Justia Energy, Oil & Gas Law Opinion Summaries

Articles Posted in Utilities Law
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The Supreme Court affirmed the order of the Public Service Commission of West Virginia (PSC) ordering Equitrans, LC, a natural gas interstate pipeline company, to permit Hope Gas to connect a natural gas field tap on property owned by Ronald and Ashton Hall to Equitrans' "gathering line," holding that the PSC properly exercised jurisdiction in this matter.Seeking to divest itself of its gathering facilities Equitrans applied to the Federal Energy Regulation Commission (FERC) to abandon and sell its gathering facilities. FERC approved the application. When Equitrans denied Hope Gas's request to reestablish a service connection to the Halls' residence the Halls filed their complaint with the PSC. The PSC found that it had jurisdiction over the gathering facilities. The Supreme Court affirmed, holding that the PSC properly exercised jurisdiction over the gathering facility at issue. View "Equitrans, L.P. v. Public Service Comm'n of W. Va." on Justia Law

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Warren tenders gasoline products to Colonial (a common carrier) for shipment on Colonial’s pipeline from Texas to New Jersey, where Warren has a gasoline-blending operation. The rates and conditions for the transportation services are specified in tariffs approved by the Federal Energy Regulation Commission (FERC). The tariff recognizes that the gasoline batches Colonial transports for Warren are fungible and allows Colonial to comingle gasoline from many shippers during transport. Colonial must deliver gasoline of the same volume and grade as the gasoline that was entrusted to it, with the same characteristics that influence the gasoline’s combustion performance (octane rating and distillation value), and its environmental impact, such as volatility. The tariff does not state whether “on specification” gasoline includes any “blend margin.” In 2016, FERC determined that the regulation of in-pipeline blending was outside its jurisdiction. Colonial continued giving Warren gasoline that complies with the relevant tariff but Warren claims that Colonial’s in-line blending of the gasoline with butane diminishes Warren’s ability to blend cheaper blendstocks into the gasoline. Warren regularly blends cheaper gasoline with more expensive gasoline to increase the amount of on-specification gasoline that it can sell,Warren sued for loss of profits (Carmack Amendment 49 U.S.C. 1590), conversion, unjust enrichment, and tortious interference. The Third Circuit affirmed the summary judgment rejection of the claims. Warren’s request seeks an enlargement of its rights under the FERC-approved tariff and violates the filed-rate doctrine’s nondiscrimination principle. View "George E. Warren LLC v. Colonial Pipeline Co" on Justia Law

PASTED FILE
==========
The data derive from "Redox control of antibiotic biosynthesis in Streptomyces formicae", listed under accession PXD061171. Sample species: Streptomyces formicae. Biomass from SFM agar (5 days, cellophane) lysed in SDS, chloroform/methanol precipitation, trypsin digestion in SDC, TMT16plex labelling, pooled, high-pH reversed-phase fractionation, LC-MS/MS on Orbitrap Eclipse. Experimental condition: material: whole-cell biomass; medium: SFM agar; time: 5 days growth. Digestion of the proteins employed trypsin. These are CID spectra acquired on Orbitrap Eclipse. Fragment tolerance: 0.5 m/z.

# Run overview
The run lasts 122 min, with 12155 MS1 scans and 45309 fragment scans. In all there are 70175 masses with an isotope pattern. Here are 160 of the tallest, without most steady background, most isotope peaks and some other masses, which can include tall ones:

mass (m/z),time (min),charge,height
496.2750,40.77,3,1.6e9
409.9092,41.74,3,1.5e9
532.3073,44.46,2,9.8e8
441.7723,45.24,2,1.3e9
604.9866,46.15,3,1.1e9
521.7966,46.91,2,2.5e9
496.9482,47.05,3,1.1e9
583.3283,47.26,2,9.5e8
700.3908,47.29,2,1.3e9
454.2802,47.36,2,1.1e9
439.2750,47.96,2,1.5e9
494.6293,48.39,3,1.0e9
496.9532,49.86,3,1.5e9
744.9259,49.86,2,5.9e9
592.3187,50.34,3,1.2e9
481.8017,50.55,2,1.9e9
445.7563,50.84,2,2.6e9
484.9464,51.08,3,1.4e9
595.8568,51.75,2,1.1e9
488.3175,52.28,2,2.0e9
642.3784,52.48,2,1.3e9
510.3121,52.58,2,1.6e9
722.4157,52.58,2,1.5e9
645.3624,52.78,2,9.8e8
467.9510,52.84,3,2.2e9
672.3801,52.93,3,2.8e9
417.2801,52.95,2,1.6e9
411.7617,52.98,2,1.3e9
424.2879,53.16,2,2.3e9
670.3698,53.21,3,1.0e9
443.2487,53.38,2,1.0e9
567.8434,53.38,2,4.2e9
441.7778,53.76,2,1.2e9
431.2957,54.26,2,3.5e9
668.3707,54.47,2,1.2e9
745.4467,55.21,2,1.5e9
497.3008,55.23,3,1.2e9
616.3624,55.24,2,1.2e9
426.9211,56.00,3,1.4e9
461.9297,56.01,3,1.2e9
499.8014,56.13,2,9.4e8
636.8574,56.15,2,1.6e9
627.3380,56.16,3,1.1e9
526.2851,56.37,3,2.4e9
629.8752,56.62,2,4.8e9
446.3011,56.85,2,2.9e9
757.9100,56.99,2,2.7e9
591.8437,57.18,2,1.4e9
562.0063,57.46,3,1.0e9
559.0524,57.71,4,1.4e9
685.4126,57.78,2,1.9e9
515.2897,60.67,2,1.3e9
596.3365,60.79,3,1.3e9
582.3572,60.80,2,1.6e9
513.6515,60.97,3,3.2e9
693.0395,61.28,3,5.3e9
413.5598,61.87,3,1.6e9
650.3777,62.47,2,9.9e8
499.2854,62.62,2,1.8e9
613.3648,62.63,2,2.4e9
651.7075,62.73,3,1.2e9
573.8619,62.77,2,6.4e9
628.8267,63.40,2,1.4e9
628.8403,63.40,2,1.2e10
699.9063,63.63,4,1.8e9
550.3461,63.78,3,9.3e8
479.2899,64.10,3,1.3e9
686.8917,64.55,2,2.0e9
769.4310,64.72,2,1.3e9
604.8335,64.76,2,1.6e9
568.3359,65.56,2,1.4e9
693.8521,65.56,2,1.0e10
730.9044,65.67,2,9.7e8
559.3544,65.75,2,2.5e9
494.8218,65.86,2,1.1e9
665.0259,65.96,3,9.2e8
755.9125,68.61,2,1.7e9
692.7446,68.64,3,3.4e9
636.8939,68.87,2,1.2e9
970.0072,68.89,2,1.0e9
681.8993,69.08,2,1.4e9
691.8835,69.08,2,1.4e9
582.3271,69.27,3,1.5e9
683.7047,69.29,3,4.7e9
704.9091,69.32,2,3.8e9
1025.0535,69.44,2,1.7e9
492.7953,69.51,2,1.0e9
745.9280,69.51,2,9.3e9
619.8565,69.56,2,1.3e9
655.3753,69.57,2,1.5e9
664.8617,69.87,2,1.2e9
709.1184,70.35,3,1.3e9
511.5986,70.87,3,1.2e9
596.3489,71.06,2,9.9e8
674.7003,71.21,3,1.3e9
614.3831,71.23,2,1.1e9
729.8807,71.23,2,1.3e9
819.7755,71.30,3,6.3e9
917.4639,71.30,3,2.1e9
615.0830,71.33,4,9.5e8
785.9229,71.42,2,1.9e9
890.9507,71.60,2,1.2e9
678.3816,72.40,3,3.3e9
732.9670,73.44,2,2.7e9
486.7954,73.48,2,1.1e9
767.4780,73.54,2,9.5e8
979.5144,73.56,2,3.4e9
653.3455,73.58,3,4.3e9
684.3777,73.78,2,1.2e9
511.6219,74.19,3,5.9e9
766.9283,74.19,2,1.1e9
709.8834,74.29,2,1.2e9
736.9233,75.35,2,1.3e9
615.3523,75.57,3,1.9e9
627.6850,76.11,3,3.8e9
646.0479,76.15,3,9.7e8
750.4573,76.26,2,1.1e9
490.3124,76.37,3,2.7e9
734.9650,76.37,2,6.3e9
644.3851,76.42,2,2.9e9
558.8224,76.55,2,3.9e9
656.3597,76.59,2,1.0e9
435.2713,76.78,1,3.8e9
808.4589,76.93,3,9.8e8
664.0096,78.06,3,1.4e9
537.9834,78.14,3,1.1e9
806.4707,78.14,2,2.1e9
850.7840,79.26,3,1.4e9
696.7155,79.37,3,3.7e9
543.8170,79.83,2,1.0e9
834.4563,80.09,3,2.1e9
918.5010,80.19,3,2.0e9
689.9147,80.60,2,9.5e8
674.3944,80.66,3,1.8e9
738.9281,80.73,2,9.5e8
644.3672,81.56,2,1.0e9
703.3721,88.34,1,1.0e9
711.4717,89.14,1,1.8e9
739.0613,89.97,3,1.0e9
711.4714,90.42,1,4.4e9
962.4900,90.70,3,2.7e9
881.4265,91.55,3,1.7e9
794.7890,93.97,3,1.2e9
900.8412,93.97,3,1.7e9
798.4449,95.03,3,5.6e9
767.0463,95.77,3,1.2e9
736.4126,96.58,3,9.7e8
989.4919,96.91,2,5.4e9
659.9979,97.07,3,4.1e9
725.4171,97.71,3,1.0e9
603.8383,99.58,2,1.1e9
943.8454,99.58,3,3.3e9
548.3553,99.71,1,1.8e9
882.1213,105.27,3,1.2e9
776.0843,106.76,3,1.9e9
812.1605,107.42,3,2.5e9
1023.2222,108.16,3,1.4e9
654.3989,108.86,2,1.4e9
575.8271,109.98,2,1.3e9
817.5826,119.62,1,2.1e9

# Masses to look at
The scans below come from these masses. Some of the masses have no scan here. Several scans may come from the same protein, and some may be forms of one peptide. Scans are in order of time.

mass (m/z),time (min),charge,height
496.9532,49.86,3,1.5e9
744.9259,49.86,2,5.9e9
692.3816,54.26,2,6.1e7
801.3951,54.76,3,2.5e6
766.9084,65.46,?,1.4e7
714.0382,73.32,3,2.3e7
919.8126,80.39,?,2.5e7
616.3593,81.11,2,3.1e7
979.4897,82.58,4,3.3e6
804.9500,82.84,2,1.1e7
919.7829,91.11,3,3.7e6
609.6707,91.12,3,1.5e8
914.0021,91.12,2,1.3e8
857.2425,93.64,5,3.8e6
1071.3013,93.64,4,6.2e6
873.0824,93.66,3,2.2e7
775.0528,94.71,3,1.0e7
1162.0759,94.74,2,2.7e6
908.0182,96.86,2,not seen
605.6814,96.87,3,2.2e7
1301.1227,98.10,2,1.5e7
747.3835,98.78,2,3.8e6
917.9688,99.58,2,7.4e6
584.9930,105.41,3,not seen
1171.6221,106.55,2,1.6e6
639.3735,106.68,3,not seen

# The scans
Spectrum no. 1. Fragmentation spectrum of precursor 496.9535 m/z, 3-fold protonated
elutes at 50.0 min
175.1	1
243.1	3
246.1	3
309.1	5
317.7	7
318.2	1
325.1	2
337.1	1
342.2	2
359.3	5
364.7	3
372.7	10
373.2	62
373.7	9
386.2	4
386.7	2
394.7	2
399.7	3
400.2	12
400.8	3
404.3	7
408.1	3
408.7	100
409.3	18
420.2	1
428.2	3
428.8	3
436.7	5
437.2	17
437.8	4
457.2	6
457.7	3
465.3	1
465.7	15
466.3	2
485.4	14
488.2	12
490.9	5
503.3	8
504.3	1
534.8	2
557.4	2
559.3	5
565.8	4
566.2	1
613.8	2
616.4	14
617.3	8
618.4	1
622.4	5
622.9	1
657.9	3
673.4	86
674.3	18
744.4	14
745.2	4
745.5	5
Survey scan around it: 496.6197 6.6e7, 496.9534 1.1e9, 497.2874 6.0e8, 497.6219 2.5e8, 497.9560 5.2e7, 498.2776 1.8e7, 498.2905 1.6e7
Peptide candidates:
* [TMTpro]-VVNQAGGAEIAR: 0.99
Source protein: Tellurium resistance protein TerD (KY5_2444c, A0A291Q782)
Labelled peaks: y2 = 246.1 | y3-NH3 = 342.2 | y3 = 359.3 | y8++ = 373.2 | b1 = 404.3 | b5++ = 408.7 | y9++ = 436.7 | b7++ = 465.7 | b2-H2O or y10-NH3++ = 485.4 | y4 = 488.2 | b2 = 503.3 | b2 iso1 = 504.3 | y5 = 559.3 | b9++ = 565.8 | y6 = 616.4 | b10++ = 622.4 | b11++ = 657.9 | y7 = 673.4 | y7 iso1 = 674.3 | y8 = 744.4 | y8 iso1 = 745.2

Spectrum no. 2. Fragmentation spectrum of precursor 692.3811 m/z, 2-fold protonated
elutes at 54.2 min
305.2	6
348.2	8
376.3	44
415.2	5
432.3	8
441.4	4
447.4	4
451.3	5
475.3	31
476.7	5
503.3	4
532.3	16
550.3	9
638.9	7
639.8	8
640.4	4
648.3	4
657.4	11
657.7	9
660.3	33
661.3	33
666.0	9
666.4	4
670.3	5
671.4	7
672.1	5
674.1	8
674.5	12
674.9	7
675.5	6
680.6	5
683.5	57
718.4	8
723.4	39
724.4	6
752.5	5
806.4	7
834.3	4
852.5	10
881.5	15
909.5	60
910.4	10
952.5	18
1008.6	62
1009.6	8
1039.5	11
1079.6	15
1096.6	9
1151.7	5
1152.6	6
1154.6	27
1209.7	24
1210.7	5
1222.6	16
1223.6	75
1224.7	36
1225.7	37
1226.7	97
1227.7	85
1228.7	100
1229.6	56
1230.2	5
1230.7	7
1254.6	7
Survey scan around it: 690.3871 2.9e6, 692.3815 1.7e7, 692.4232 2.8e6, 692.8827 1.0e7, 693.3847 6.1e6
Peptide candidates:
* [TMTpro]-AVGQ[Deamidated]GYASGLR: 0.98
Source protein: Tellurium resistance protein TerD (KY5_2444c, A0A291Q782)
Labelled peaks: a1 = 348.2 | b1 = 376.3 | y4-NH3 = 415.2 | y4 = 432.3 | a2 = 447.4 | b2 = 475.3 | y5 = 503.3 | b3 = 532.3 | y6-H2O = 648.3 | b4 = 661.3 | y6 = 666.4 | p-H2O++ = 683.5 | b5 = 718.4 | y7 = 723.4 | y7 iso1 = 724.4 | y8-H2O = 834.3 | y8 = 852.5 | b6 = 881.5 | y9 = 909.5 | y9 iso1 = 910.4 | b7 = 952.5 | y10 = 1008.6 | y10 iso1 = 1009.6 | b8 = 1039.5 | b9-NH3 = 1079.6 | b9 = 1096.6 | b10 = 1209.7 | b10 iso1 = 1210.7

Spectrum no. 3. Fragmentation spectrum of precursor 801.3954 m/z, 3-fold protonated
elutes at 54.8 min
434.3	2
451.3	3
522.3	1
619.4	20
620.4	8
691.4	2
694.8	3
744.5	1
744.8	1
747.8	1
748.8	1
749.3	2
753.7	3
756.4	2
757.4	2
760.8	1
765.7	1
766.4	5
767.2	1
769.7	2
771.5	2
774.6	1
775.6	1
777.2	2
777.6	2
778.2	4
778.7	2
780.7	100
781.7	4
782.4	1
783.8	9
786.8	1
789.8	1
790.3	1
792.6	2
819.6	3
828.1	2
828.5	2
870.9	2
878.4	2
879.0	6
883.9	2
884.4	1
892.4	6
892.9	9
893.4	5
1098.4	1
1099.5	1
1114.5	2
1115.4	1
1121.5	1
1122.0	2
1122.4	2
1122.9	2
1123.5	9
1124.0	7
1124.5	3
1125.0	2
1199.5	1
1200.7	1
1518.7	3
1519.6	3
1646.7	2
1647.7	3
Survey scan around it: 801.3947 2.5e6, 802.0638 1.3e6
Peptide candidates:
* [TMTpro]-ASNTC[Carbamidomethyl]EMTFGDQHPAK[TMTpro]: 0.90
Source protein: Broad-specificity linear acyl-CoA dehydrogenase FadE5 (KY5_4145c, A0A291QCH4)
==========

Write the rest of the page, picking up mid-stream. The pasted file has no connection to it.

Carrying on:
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The Supreme Court reversed the order of the Florida Public Service Commission denying Duke Energy Florida, LLC's (DEF) request to recover approximately $16 from its customers for costs DEF incurred to meet its customers' demand for electricity, holding that the cost recovery should have been allowed.The costs at issue were incurred when a 420-megawatt (MW) steam-powered generating unit went offline at DEF's Bartow plant and was placed back in service at a derated capacity of 380 MW. After a hearing, an administrative law judge entered a recommended order denying cost recovery. The commission adopted the ALJ's recommendation in the final order on appeal. The Supreme Court reversed, holding that the factual findings forming the basis for the ALJ's ultimate causation determination were not supported by competent, substantial evidence. View "Duke Energy Florida, LLC v. Clark" on Justia Law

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The Supreme Court affirmed the order of the North Carolina Utilities Commission addressing Dominion Energy North Carolina's application for a general increase in its North Carolina retail rates, holding that Dominion's challenges to the Commission's order were unavailing.In the order at issue, the Commission authorized Dominion to calculate its North Carolina retail rates by, inter alia, amortizing certain costs. Dominion appealed, arguing that the Commission acted capriciously and arbitrarily in failing to follow applicable precedent. The Supreme Court affirmed, holding that the Commission's order was supported by competent, substantial evidence and that the Commission adequately explained the basis for the portions of its decision that Dominion challenged on appeal. View "State ex rel. Utilities Commission v. Virginia Electric & Power Co." on Justia Law